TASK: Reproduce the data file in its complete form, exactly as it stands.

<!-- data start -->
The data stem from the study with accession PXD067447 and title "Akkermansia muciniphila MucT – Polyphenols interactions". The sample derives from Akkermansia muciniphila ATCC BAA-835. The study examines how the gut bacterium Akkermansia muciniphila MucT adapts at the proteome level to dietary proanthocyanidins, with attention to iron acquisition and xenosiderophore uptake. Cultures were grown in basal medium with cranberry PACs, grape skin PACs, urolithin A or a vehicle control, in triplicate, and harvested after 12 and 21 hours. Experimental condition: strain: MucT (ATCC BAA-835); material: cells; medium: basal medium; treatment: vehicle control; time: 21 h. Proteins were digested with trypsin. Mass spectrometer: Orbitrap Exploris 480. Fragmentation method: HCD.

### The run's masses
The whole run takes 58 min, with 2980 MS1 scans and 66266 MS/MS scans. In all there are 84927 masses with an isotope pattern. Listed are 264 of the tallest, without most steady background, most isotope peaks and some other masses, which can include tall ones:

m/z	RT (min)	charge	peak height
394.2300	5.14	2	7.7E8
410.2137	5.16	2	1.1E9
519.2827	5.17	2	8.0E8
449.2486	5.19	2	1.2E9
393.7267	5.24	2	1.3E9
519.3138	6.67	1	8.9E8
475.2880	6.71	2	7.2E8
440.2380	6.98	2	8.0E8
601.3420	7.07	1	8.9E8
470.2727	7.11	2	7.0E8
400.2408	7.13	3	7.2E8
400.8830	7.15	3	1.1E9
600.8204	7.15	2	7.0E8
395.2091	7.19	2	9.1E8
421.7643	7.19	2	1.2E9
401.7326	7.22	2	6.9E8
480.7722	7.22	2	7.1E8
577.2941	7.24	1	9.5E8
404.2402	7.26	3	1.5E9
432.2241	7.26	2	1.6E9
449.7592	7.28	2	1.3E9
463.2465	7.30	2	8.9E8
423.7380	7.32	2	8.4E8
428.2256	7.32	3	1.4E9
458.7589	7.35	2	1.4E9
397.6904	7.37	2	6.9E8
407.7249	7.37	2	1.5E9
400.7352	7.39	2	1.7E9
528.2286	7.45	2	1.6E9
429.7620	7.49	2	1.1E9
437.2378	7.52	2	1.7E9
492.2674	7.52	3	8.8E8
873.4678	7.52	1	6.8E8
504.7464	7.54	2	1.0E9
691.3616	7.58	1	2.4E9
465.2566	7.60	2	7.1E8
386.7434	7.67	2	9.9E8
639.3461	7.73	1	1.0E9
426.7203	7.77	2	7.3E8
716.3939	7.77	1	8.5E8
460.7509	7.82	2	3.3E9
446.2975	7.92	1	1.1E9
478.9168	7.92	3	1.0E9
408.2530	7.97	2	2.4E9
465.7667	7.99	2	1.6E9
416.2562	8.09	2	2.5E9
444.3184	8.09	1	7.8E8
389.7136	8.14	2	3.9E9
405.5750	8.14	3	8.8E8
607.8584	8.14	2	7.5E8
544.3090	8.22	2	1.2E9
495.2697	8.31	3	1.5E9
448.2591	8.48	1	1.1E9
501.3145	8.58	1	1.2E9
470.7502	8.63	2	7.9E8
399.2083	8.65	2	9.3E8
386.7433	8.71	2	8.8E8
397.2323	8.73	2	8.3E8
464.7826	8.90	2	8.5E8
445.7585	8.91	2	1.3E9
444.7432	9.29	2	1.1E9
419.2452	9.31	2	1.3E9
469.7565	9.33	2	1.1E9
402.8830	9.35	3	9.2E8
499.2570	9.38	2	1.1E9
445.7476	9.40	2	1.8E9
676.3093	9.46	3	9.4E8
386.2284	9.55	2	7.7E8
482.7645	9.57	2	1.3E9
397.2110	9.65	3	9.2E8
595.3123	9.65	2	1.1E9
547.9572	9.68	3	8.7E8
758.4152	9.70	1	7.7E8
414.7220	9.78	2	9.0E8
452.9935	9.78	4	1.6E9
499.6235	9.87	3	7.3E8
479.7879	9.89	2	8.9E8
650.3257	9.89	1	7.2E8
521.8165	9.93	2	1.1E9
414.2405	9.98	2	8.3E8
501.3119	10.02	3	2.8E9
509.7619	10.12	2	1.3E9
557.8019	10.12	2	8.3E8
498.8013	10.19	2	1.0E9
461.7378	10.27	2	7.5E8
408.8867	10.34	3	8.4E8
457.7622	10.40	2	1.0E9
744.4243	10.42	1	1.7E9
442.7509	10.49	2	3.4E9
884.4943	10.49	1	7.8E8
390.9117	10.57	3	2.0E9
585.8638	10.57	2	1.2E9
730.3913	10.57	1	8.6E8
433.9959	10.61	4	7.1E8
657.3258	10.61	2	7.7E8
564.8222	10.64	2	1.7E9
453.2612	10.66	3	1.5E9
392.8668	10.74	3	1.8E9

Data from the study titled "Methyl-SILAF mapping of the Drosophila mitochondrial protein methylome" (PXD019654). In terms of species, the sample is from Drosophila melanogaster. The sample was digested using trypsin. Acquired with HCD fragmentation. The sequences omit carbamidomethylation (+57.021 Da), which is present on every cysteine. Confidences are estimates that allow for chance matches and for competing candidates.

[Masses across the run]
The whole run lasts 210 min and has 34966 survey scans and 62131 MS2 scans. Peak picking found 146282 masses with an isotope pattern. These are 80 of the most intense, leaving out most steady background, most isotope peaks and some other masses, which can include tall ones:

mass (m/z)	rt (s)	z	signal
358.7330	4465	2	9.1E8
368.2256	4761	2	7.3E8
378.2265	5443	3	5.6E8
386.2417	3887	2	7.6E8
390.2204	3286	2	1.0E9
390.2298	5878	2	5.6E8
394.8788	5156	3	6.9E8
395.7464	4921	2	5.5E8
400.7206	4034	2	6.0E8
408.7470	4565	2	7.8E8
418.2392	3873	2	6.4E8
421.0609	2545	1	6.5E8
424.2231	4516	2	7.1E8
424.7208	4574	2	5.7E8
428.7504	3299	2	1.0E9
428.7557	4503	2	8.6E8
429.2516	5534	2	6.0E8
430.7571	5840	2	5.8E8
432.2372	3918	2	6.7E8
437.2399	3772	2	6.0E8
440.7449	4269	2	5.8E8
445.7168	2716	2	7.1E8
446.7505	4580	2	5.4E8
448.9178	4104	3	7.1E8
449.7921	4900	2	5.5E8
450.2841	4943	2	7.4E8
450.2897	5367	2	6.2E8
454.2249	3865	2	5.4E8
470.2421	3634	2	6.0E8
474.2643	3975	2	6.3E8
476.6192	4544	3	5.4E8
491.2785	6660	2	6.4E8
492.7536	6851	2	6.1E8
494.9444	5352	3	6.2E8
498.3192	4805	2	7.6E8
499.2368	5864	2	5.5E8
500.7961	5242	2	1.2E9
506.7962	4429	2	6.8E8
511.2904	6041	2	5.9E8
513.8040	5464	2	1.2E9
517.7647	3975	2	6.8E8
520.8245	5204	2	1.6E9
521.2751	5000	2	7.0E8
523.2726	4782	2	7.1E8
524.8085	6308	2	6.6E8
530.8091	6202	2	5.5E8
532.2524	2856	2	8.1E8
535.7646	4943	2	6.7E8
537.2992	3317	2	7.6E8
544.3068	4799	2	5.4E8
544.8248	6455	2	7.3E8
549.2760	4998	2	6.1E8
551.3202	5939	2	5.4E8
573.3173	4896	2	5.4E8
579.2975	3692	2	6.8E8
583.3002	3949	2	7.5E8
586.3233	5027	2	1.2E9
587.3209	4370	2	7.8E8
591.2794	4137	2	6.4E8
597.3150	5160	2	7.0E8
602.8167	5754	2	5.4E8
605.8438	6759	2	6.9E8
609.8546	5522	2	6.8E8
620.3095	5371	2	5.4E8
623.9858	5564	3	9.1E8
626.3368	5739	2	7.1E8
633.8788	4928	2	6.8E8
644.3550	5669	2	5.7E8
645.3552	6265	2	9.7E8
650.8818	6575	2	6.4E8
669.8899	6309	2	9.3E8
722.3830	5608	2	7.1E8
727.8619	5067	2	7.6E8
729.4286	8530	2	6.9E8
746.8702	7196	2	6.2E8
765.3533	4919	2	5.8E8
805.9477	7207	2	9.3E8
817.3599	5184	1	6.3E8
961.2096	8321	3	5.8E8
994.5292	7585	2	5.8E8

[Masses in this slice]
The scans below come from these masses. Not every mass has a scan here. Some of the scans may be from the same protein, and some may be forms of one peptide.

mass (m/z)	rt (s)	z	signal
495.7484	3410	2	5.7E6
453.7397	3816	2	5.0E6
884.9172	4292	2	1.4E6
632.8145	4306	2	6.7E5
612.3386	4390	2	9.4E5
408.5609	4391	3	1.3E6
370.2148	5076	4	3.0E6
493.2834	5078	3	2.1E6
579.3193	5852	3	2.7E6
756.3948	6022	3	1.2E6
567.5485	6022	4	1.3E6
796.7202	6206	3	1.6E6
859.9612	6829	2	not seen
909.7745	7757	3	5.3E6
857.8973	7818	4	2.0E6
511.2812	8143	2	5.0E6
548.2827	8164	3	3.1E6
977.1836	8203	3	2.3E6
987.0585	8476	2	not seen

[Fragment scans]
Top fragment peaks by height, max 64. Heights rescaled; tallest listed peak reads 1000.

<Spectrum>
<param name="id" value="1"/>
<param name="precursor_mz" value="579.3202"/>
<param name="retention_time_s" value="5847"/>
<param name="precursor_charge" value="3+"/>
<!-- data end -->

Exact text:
The data stem from the study with accession PXD067447 and title "Akkermansia muciniphila MucT – Polyphenols interactions". The sample derives from Akkermansia muciniphila ATCC BAA-835. The study examines how the gut bacterium Akkermansia muciniphila MucT adapts at the proteome level to dietary proanthocyanidins, with attention to iron acquisition and xenosiderophore uptake. Cultures were grown in basal medium with cranberry PACs, grape skin PACs, urolithin A or a vehicle control, in triplicate, and harvested after 12 and 21 hours. Experimental condition: strain: MucT (ATCC BAA-835); material: cells; medium: basal medium; treatment: vehicle control; time: 21 h. Proteins were digested with trypsin. Mass spectrometer: Orbitrap Exploris 480. Fragmentation method: HCD.

### The run's masses
The whole run takes 58 min, with 2980 MS1 scans and 66266 MS/MS scans. In all there are 84927 masses with an isotope pattern. Listed are 264 of the tallest, without most steady background, most isotope peaks and some other masses, which can include tall ones:

m/z	RT (min)	charge	peak height
394.2300	5.14	2	7.7E8
410.2137	5.16	2	1.1E9
519.2827	5.17	2	8.0E8
449.2486	5.19	2	1.2E9
393.7267	5.24	2	1.3E9
519.3138	6.67	1	8.9E8
475.2880	6.71	2	7.2E8
440.2380	6.98	2	8.0E8
601.3420	7.07	1	8.9E8
470.2727	7.11	2	7.0E8
400.2408	7.13	3	7.2E8
400.8830	7.15	3	1.1E9
600.8204	7.15	2	7.0E8
395.2091	7.19	2	9.1E8
421.7643	7.19	2	1.2E9
401.7326	7.22	2	6.9E8
480.7722	7.22	2	7.1E8
577.2941	7.24	1	9.5E8
404.2402	7.26	3	1.5E9
432.2241	7.26	2	1.6E9
449.7592	7.28	2	1.3E9
463.2465	7.30	2	8.9E8
423.7380	7.32	2	8.4E8
428.2256	7.32	3	1.4E9
458.7589	7.35	2	1.4E9
397.6904	7.37	2	6.9E8
407.7249	7.37	2	1.5E9
400.7352	7.39	2	1.7E9
528.2286	7.45	2	1.6E9
429.7620	7.49	2	1.1E9
437.2378	7.52	2	1.7E9
492.2674	7.52	3	8.8E8
873.4678	7.52	1	6.8E8
504.7464	7.54	2	1.0E9
691.3616	7.58	1	2.4E9
465.2566	7.60	2	7.1E8
386.7434	7.67	2	9.9E8
639.3461	7.73	1	1.0E9
426.7203	7.77	2	7.3E8
716.3939	7.77	1	8.5E8
460.7509	7.82	2	3.3E9
446.2975	7.92	1	1.1E9
478.9168	7.92	3	1.0E9
408.2530	7.97	2	2.4E9
465.7667	7.99	2	1.6E9
416.2562	8.09	2	2.5E9
444.3184	8.09	1	7.8E8
389.7136	8.14	2	3.9E9
405.5750	8.14	3	8.8E8
607.8584	8.14	2	7.5E8
544.3090	8.22	2	1.2E9
495.2697	8.31	3	1.5E9
448.2591	8.48	1	1.1E9
501.3145	8.58	1	1.2E9
470.7502	8.63	2	7.9E8
399.2083	8.65	2	9.3E8
386.7433	8.71	2	8.8E8
397.2323	8.73	2	8.3E8
464.7826	8.90	2	8.5E8
445.7585	8.91	2	1.3E9
444.7432	9.29	2	1.1E9
419.2452	9.31	2	1.3E9
469.7565	9.33	2	1.1E9
402.8830	9.35	3	9.2E8
499.2570	9.38	2	1.1E9
445.7476	9.40	2	1.8E9
676.3093	9.46	3	9.4E8
386.2284	9.55	2	7.7E8
482.7645	9.57	2	1.3E9
397.2110	9.65	3	9.2E8
595.3123	9.65	2	1.1E9
547.9572	9.68	3	8.7E8
758.4152	9.70	1	7.7E8
414.7220	9.78	2	9.0E8
452.9935	9.78	4	1.6E9
499.6235	9.87	3	7.3E8
479.7879	9.89	2	8.9E8
650.3257	9.89	1	7.2E8
521.8165	9.93	2	1.1E9
414.2405	9.98	2	8.3E8
501.3119	10.02	3	2.8E9
509.7619	10.12	2	1.3E9
557.8019	10.12	2	8.3E8
498.8013	10.19	2	1.0E9
461.7378	10.27	2	7.5E8
408.8867	10.34	3	8.4E8
457.7622	10.40	2	1.0E9
744.4243	10.42	1	1.7E9
442.7509	10.49	2	3.4E9
884.4943	10.49	1	7.8E8
390.9117	10.57	3	2.0E9
585.8638	10.57	2	1.2E9
730.3913	10.57	1	8.6E8
433.9959	10.61	4	7.1E8
657.3258	10.61	2	7.7E8
564.8222	10.64	2	1.7E9
453.2612	10.66	3	1.5E9
392.8668	10.74	3	1.8E9

Data from the study titled "Methyl-SILAF mapping of the Drosophila mitochondrial protein methylome" (PXD019654). In terms of species, the sample is from Drosophila melanogaster. The sample was digested using trypsin. Acquired with HCD fragmentation. The sequences omit carbamidomethylation (+57.021 Da), which is present on every cysteine. Confidences are estimates that allow for chance matches and for competing candidates.

[Masses across the run]
The whole run lasts 210 min and has 34966 survey scans and 62131 MS2 scans. Peak picking found 146282 masses with an isotope pattern. These are 80 of the most intense, leaving out most steady background, most isotope peaks and some other masses, which can include tall ones:

mass (m/z)	rt (s)	z	signal
358.7330	4465	2	9.1E8
368.2256	4761	2	7.3E8
378.2265	5443	3	5.6E8
386.2417	3887	2	7.6E8
390.2204	3286	2	1.0E9
390.2298	5878	2	5.6E8
394.8788	5156	3	6.9E8
395.7464	4921	2	5.5E8
400.7206	4034	2	6.0E8
408.7470	4565	2	7.8E8
418.2392	3873	2	6.4E8
421.0609	2545	1	6.5E8
424.2231	4516	2	7.1E8
424.7208	4574	2	5.7E8
428.7504	3299	2	1.0E9
428.7557	4503	2	8.6E8
429.2516	5534	2	6.0E8
430.7571	5840	2	5.8E8
432.2372	3918	2	6.7E8
437.2399	3772	2	6.0E8
440.7449	4269	2	5.8E8
445.7168	2716	2	7.1E8
446.7505	4580	2	5.4E8
448.9178	4104	3	7.1E8
449.7921	4900	2	5.5E8
450.2841	4943	2	7.4E8
450.2897	5367	2	6.2E8
454.2249	3865	2	5.4E8
470.2421	3634	2	6.0E8
474.2643	3975	2	6.3E8
476.6192	4544	3	5.4E8
491.2785	6660	2	6.4E8
492.7536	6851	2	6.1E8
494.9444	5352	3	6.2E8
498.3192	4805	2	7.6E8
499.2368	5864	2	5.5E8
500.7961	5242	2	1.2E9
506.7962	4429	2	6.8E8
511.2904	6041	2	5.9E8
513.8040	5464	2	1.2E9
517.7647	3975	2	6.8E8
520.8245	5204	2	1.6E9
521.2751	5000	2	7.0E8
523.2726	4782	2	7.1E8
524.8085	6308	2	6.6E8
530.8091	6202	2	5.5E8
532.2524	2856	2	8.1E8
535.7646	4943	2	6.7E8
537.2992	3317	2	7.6E8
544.3068	4799	2	5.4E8
544.8248	6455	2	7.3E8
549.2760	4998	2	6.1E8
551.3202	5939	2	5.4E8
573.3173	4896	2	5.4E8
579.2975	3692	2	6.8E8
583.3002	3949	2	7.5E8
586.3233	5027	2	1.2E9
587.3209	4370	2	7.8E8
591.2794	4137	2	6.4E8
597.3150	5160	2	7.0E8
602.8167	5754	2	5.4E8
605.8438	6759	2	6.9E8
609.8546	5522	2	6.8E8
620.3095	5371	2	5.4E8
623.9858	5564	3	9.1E8
626.3368	5739	2	7.1E8
633.8788	4928	2	6.8E8
644.3550	5669	2	5.7E8
645.3552	6265	2	9.7E8
650.8818	6575	2	6.4E8
669.8899	6309	2	9.3E8
722.3830	5608	2	7.1E8
727.8619	5067	2	7.6E8
729.4286	8530	2	6.9E8
746.8702	7196	2	6.2E8
765.3533	4919	2	5.8E8
805.9477	7207	2	9.3E8
817.3599	5184	1	6.3E8
961.2096	8321	3	5.8E8
994.5292	7585	2	5.8E8

[Masses in this slice]
The scans below come from these masses. Not every mass has a scan here. Some of the scans may be from the same protein, and some may be forms of one peptide.

mass (m/z)	rt (s)	z	signal
495.7484	3410	2	5.7E6
453.7397	3816	2	5.0E6
884.9172	4292	2	1.4E6
632.8145	4306	2	6.7E5
612.3386	4390	2	9.4E5
408.5609	4391	3	1.3E6
370.2148	5076	4	3.0E6
493.2834	5078	3	2.1E6
579.3193	5852	3	2.7E6
756.3948	6022	3	1.2E6
567.5485	6022	4	1.3E6
796.7202	6206	3	1.6E6
859.9612	6829	2	not seen
909.7745	7757	3	5.3E6
857.8973	7818	4	2.0E6
511.2812	8143	2	5.0E6
548.2827	8164	3	3.1E6
977.1836	8203	3	2.3E6
987.0585	8476	2	not seen

[Fragment scans]
Top fragment peaks by height, max 64. Heights rescaled; tallest listed peak reads 1000.

<Spectrum>
<param name="id" value="1"/>
<param name="precursor_mz" value="579.3202"/>
<param name="retention_time_s" value="5847"/>
<param name="precursor_charge" value="3+"/>